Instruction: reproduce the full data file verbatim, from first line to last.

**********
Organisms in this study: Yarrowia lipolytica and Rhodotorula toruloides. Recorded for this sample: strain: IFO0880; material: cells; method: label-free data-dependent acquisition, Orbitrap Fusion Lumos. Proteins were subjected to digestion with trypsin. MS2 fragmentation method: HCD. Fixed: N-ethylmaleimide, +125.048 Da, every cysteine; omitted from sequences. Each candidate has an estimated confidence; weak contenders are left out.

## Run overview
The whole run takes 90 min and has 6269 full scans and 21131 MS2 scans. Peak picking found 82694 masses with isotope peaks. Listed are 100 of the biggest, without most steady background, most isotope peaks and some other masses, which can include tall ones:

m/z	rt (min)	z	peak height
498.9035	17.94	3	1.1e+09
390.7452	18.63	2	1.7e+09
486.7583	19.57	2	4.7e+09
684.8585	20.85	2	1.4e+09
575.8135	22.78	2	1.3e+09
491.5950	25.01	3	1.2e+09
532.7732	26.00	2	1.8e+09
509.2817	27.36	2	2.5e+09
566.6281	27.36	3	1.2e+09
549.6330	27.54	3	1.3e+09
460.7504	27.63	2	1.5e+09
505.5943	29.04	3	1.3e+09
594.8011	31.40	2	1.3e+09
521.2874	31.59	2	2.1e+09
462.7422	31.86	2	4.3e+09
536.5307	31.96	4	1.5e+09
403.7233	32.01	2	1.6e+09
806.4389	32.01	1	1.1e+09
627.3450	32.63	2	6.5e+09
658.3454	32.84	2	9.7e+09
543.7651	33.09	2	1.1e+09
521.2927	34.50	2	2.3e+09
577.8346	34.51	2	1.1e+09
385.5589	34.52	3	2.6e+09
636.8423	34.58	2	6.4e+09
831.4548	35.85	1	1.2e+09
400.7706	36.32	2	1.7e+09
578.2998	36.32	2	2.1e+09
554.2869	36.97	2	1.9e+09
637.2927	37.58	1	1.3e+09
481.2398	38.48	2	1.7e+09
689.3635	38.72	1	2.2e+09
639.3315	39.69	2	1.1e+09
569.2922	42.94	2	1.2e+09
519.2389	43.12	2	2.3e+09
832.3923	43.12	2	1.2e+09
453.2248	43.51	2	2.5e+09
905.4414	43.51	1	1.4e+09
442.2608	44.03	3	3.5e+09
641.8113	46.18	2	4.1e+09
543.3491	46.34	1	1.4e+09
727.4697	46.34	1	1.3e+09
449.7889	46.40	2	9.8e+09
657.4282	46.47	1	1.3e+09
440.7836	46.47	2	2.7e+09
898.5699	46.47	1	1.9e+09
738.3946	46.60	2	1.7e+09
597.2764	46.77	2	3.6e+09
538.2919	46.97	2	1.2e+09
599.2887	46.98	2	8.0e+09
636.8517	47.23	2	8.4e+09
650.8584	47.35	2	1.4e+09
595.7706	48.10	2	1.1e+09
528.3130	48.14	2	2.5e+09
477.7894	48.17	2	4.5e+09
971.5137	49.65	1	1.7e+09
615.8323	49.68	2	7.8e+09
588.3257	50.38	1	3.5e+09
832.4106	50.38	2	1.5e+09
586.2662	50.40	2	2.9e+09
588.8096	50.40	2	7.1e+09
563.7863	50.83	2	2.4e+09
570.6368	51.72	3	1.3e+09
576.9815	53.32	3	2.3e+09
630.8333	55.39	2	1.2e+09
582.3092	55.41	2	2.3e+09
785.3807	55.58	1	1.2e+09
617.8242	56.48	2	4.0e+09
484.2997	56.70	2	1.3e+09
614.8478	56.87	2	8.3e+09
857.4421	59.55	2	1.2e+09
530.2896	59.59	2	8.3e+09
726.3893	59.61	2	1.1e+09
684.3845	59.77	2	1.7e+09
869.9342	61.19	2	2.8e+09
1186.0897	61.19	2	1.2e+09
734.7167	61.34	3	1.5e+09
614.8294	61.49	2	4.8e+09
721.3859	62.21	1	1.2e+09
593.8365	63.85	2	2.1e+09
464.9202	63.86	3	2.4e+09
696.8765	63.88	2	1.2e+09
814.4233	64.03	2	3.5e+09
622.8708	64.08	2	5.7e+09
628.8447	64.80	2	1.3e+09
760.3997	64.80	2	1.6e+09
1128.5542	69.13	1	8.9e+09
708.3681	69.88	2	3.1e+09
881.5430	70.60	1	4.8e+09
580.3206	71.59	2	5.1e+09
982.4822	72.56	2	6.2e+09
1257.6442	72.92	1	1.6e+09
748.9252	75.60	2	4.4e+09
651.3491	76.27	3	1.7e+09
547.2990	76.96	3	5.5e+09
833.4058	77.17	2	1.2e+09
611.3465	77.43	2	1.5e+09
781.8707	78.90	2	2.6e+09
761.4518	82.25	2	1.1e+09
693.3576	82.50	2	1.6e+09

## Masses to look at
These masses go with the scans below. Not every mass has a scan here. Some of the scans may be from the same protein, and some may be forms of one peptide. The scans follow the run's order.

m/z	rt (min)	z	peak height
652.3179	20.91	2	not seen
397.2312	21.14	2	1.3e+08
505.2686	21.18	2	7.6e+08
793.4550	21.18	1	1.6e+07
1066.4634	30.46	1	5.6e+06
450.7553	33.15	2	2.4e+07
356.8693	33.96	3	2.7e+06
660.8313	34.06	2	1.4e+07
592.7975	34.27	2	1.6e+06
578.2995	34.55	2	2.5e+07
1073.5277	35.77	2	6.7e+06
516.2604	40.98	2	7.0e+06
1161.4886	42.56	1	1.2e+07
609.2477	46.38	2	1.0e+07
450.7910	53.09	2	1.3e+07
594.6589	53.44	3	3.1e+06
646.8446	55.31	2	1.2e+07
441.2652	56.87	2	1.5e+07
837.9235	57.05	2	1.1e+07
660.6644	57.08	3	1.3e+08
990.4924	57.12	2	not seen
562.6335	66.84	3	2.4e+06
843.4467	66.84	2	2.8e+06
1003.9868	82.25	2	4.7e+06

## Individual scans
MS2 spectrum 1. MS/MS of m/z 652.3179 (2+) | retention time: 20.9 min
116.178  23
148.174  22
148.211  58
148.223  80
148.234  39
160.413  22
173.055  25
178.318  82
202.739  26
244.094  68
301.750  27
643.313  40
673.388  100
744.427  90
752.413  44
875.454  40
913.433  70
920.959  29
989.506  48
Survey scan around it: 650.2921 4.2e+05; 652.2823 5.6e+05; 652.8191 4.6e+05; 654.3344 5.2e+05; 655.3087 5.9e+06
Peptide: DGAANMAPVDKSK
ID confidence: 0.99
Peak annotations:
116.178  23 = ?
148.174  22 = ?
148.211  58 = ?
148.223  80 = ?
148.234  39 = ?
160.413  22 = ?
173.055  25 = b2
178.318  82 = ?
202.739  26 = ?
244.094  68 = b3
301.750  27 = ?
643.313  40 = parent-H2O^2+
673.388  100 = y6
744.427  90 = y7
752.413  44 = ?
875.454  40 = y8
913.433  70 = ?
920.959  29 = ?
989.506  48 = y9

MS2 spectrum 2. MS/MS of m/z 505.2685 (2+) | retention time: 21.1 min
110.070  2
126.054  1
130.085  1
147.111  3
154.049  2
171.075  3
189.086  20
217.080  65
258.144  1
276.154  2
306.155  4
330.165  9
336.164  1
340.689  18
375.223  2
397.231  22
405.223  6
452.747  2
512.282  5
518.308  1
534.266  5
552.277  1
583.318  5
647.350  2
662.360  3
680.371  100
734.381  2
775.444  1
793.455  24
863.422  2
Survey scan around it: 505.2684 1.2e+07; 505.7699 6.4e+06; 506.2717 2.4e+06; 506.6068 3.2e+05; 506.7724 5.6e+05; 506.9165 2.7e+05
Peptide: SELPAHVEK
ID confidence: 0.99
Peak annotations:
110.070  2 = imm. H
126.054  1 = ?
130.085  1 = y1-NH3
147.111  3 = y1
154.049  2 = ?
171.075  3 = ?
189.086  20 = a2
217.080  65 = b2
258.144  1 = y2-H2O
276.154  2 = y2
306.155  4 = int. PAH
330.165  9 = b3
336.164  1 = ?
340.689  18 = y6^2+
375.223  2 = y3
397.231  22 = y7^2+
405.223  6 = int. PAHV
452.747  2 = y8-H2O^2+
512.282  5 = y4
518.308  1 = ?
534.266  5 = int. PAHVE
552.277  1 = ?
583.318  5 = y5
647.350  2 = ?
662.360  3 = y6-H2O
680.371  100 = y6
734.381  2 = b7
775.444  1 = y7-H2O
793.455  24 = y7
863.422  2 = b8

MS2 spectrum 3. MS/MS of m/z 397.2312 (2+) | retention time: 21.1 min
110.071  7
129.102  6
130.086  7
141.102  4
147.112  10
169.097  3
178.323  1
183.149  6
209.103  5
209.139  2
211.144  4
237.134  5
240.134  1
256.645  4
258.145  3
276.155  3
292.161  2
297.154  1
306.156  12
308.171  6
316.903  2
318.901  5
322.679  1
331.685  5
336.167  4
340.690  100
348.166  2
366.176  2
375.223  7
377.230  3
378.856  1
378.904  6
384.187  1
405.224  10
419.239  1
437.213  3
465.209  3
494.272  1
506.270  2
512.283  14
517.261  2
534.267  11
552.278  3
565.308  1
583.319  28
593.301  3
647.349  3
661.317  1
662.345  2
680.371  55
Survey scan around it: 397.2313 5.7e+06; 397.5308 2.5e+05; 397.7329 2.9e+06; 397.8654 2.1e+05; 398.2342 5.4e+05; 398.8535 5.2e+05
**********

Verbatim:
Organisms in this study: Yarrowia lipolytica and Rhodotorula toruloides. Recorded for this sample: strain: IFO0880; material: cells; method: label-free data-dependent acquisition, Orbitrap Fusion Lumos. Proteins were subjected to digestion with trypsin. MS2 fragmentation method: HCD. Fixed: N-ethylmaleimide, +125.048 Da, every cysteine; omitted from sequences. Each candidate has an estimated confidence; weak contenders are left out.

## Run overview
The whole run takes 90 min and has 6269 full scans and 21131 MS2 scans. Peak picking found 82694 masses with isotope peaks. Listed are 100 of the biggest, without most steady background, most isotope peaks and some other masses, which can include tall ones:

m/z	rt (min)	z	peak height
498.9035	17.94	3	1.1e+09
390.7452	18.63	2	1.7e+09
486.7583	19.57	2	4.7e+09
684.8585	20.85	2	1.4e+09
575.8135	22.78	2	1.3e+09
491.5950	25.01	3	1.2e+09
532.7732	26.00	2	1.8e+09
509.2817	27.36	2	2.5e+09
566.6281	27.36	3	1.2e+09
549.6330	27.54	3	1.3e+09
460.7504	27.63	2	1.5e+09
505.5943	29.04	3	1.3e+09
594.8011	31.40	2	1.3e+09
521.2874	31.59	2	2.1e+09
462.7422	31.86	2	4.3e+09
536.5307	31.96	4	1.5e+09
403.7233	32.01	2	1.6e+09
806.4389	32.01	1	1.1e+09
627.3450	32.63	2	6.5e+09
658.3454	32.84	2	9.7e+09
543.7651	33.09	2	1.1e+09
521.2927	34.50	2	2.3e+09
577.8346	34.51	2	1.1e+09
385.5589	34.52	3	2.6e+09
636.8423	34.58	2	6.4e+09
831.4548	35.85	1	1.2e+09
400.7706	36.32	2	1.7e+09
578.2998	36.32	2	2.1e+09
554.2869	36.97	2	1.9e+09
637.2927	37.58	1	1.3e+09
481.2398	38.48	2	1.7e+09
689.3635	38.72	1	2.2e+09
639.3315	39.69	2	1.1e+09
569.2922	42.94	2	1.2e+09
519.2389	43.12	2	2.3e+09
832.3923	43.12	2	1.2e+09
453.2248	43.51	2	2.5e+09
905.4414	43.51	1	1.4e+09
442.2608	44.03	3	3.5e+09
641.8113	46.18	2	4.1e+09
543.3491	46.34	1	1.4e+09
727.4697	46.34	1	1.3e+09
449.7889	46.40	2	9.8e+09
657.4282	46.47	1	1.3e+09
440.7836	46.47	2	2.7e+09
898.5699	46.47	1	1.9e+09
738.3946	46.60	2	1.7e+09
597.2764	46.77	2	3.6e+09
538.2919	46.97	2	1.2e+09
599.2887	46.98	2	8.0e+09
636.8517	47.23	2	8.4e+09
650.8584	47.35	2	1.4e+09
595.7706	48.10	2	1.1e+09
528.3130	48.14	2	2.5e+09
477.7894	48.17	2	4.5e+09
971.5137	49.65	1	1.7e+09
615.8323	49.68	2	7.8e+09
588.3257	50.38	1	3.5e+09
832.4106	50.38	2	1.5e+09
586.2662	50.40	2	2.9e+09
588.8096	50.40	2	7.1e+09
563.7863	50.83	2	2.4e+09
570.6368	51.72	3	1.3e+09
576.9815	53.32	3	2.3e+09
630.8333	55.39	2	1.2e+09
582.3092	55.41	2	2.3e+09
785.3807	55.58	1	1.2e+09
617.8242	56.48	2	4.0e+09
484.2997	56.70	2	1.3e+09
614.8478	56.87	2	8.3e+09
857.4421	59.55	2	1.2e+09
530.2896	59.59	2	8.3e+09
726.3893	59.61	2	1.1e+09
684.3845	59.77	2	1.7e+09
869.9342	61.19	2	2.8e+09
1186.0897	61.19	2	1.2e+09
734.7167	61.34	3	1.5e+09
614.8294	61.49	2	4.8e+09
721.3859	62.21	1	1.2e+09
593.8365	63.85	2	2.1e+09
464.9202	63.86	3	2.4e+09
696.8765	63.88	2	1.2e+09
814.4233	64.03	2	3.5e+09
622.8708	64.08	2	5.7e+09
628.8447	64.80	2	1.3e+09
760.3997	64.80	2	1.6e+09
1128.5542	69.13	1	8.9e+09
708.3681	69.88	2	3.1e+09
881.5430	70.60	1	4.8e+09
580.3206	71.59	2	5.1e+09
982.4822	72.56	2	6.2e+09
1257.6442	72.92	1	1.6e+09
748.9252	75.60	2	4.4e+09
651.3491	76.27	3	1.7e+09
547.2990	76.96	3	5.5e+09
833.4058	77.17	2	1.2e+09
611.3465	77.43	2	1.5e+09
781.8707	78.90	2	2.6e+09
761.4518	82.25	2	1.1e+09
693.3576	82.50	2	1.6e+09

## Masses to look at
These masses go with the scans below. Not every mass has a scan here. Some of the scans may be from the same protein, and some may be forms of one peptide. The scans follow the run's order.

m/z	rt (min)	z	peak height
652.3179	20.91	2	not seen
397.2312	21.14	2	1.3e+08
505.2686	21.18	2	7.6e+08
793.4550	21.18	1	1.6e+07
1066.4634	30.46	1	5.6e+06
450.7553	33.15	2	2.4e+07
356.8693	33.96	3	2.7e+06
660.8313	34.06	2	1.4e+07
592.7975	34.27	2	1.6e+06
578.2995	34.55	2	2.5e+07
1073.5277	35.77	2	6.7e+06
516.2604	40.98	2	7.0e+06
1161.4886	42.56	1	1.2e+07
609.2477	46.38	2	1.0e+07
450.7910	53.09	2	1.3e+07
594.6589	53.44	3	3.1e+06
646.8446	55.31	2	1.2e+07
441.2652	56.87	2	1.5e+07
837.9235	57.05	2	1.1e+07
660.6644	57.08	3	1.3e+08
990.4924	57.12	2	not seen
562.6335	66.84	3	2.4e+06
843.4467	66.84	2	2.8e+06
1003.9868	82.25	2	4.7e+06

## Individual scans
MS2 spectrum 1. MS/MS of m/z 652.3179 (2+) | retention time: 20.9 min
116.178  23
148.174  22
148.211  58
148.223  80
148.234  39
160.413  22
173.055  25
178.318  82
202.739  26
244.094  68
301.750  27
643.313  40
673.388  100
744.427  90
752.413  44
875.454  40
913.433  70
920.959  29
989.506  48
Survey scan around it: 650.2921 4.2e+05; 652.2823 5.6e+05; 652.8191 4.6e+05; 654.3344 5.2e+05; 655.3087 5.9e+06
Peptide: DGAANMAPVDKSK
ID confidence: 0.99
Peak annotations:
116.178  23 = ?
148.174  22 = ?
148.211  58 = ?
148.223  80 = ?
148.234  39 = ?
160.413  22 = ?
173.055  25 = b2
178.318  82 = ?
202.739  26 = ?
244.094  68 = b3
301.750  27 = ?
643.313  40 = parent-H2O^2+
673.388  100 = y6
744.427  90 = y7
752.413  44 = ?
875.454  40 = y8
913.433  70 = ?
920.959  29 = ?
989.506  48 = y9

MS2 spectrum 2. MS/MS of m/z 505.2685 (2+) | retention time: 21.1 min
110.070  2
126.054  1
130.085  1
147.111  3
154.049  2
171.075  3
189.086  20
217.080  65
258.144  1
276.154  2
306.155  4
330.165  9
336.164  1
340.689  18
375.223  2
397.231  22
405.223  6
452.747  2
512.282  5
518.308  1
534.266  5
552.277  1
583.318  5
647.350  2
662.360  3
680.371  100
734.381  2
775.444  1
793.455  24
863.422  2
Survey scan around it: 505.2684 1.2e+07; 505.7699 6.4e+06; 506.2717 2.4e+06; 506.6068 3.2e+05; 506.7724 5.6e+05; 506.9165 2.7e+05
Peptide: SELPAHVEK
ID confidence: 0.99
Peak annotations:
110.070  2 = imm. H
126.054  1 = ?
130.085  1 = y1-NH3
147.111  3 = y1
154.049  2 = ?
171.075  3 = ?
189.086  20 = a2
217.080  65 = b2
258.144  1 = y2-H2O
276.154  2 = y2
306.155  4 = int. PAH
330.165  9 = b3
336.164  1 = ?
340.689  18 = y6^2+
375.223  2 = y3
397.231  22 = y7^2+
405.223  6 = int. PAHV
452.747  2 = y8-H2O^2+
512.282  5 = y4
518.308  1 = ?
534.266  5 = int. PAHVE
552.277  1 = ?
583.318  5 = y5
647.350  2 = ?
662.360  3 = y6-H2O
680.371  100 = y6
734.381  2 = b7
775.444  1 = y7-H2O
793.455  24 = y7
863.422  2 = b8

MS2 spectrum 3. MS/MS of m/z 397.2312 (2+) | retention time: 21.1 min
110.071  7
129.102  6
130.086  7
141.102  4
147.112  10
169.097  3
178.323  1
183.149  6
209.103  5
209.139  2
211.144  4
237.134  5
240.134  1
256.645  4
258.145  3
276.155  3
292.161  2
297.154  1
306.156  12
308.171  6
316.903  2
318.901  5
322.679  1
331.685  5
336.167  4
340.690  100
348.166  2
366.176  2
375.223  7
377.230  3
378.856  1
378.904  6
384.187  1
405.224  10
419.239  1
437.213  3
465.209  3
494.272  1
506.270  2
512.283  14
517.261  2
534.267  11
552.278  3
565.308  1
583.319  28
593.301  3
647.349  3
661.317  1
662.345  2
680.371  55
Survey scan around it: 397.2313 5.7e+06; 397.5308 2.5e+05; 397.7329 2.9e+06; 397.8654 2.1e+05; 398.2342 5.4e+05; 398.8535 5.2e+05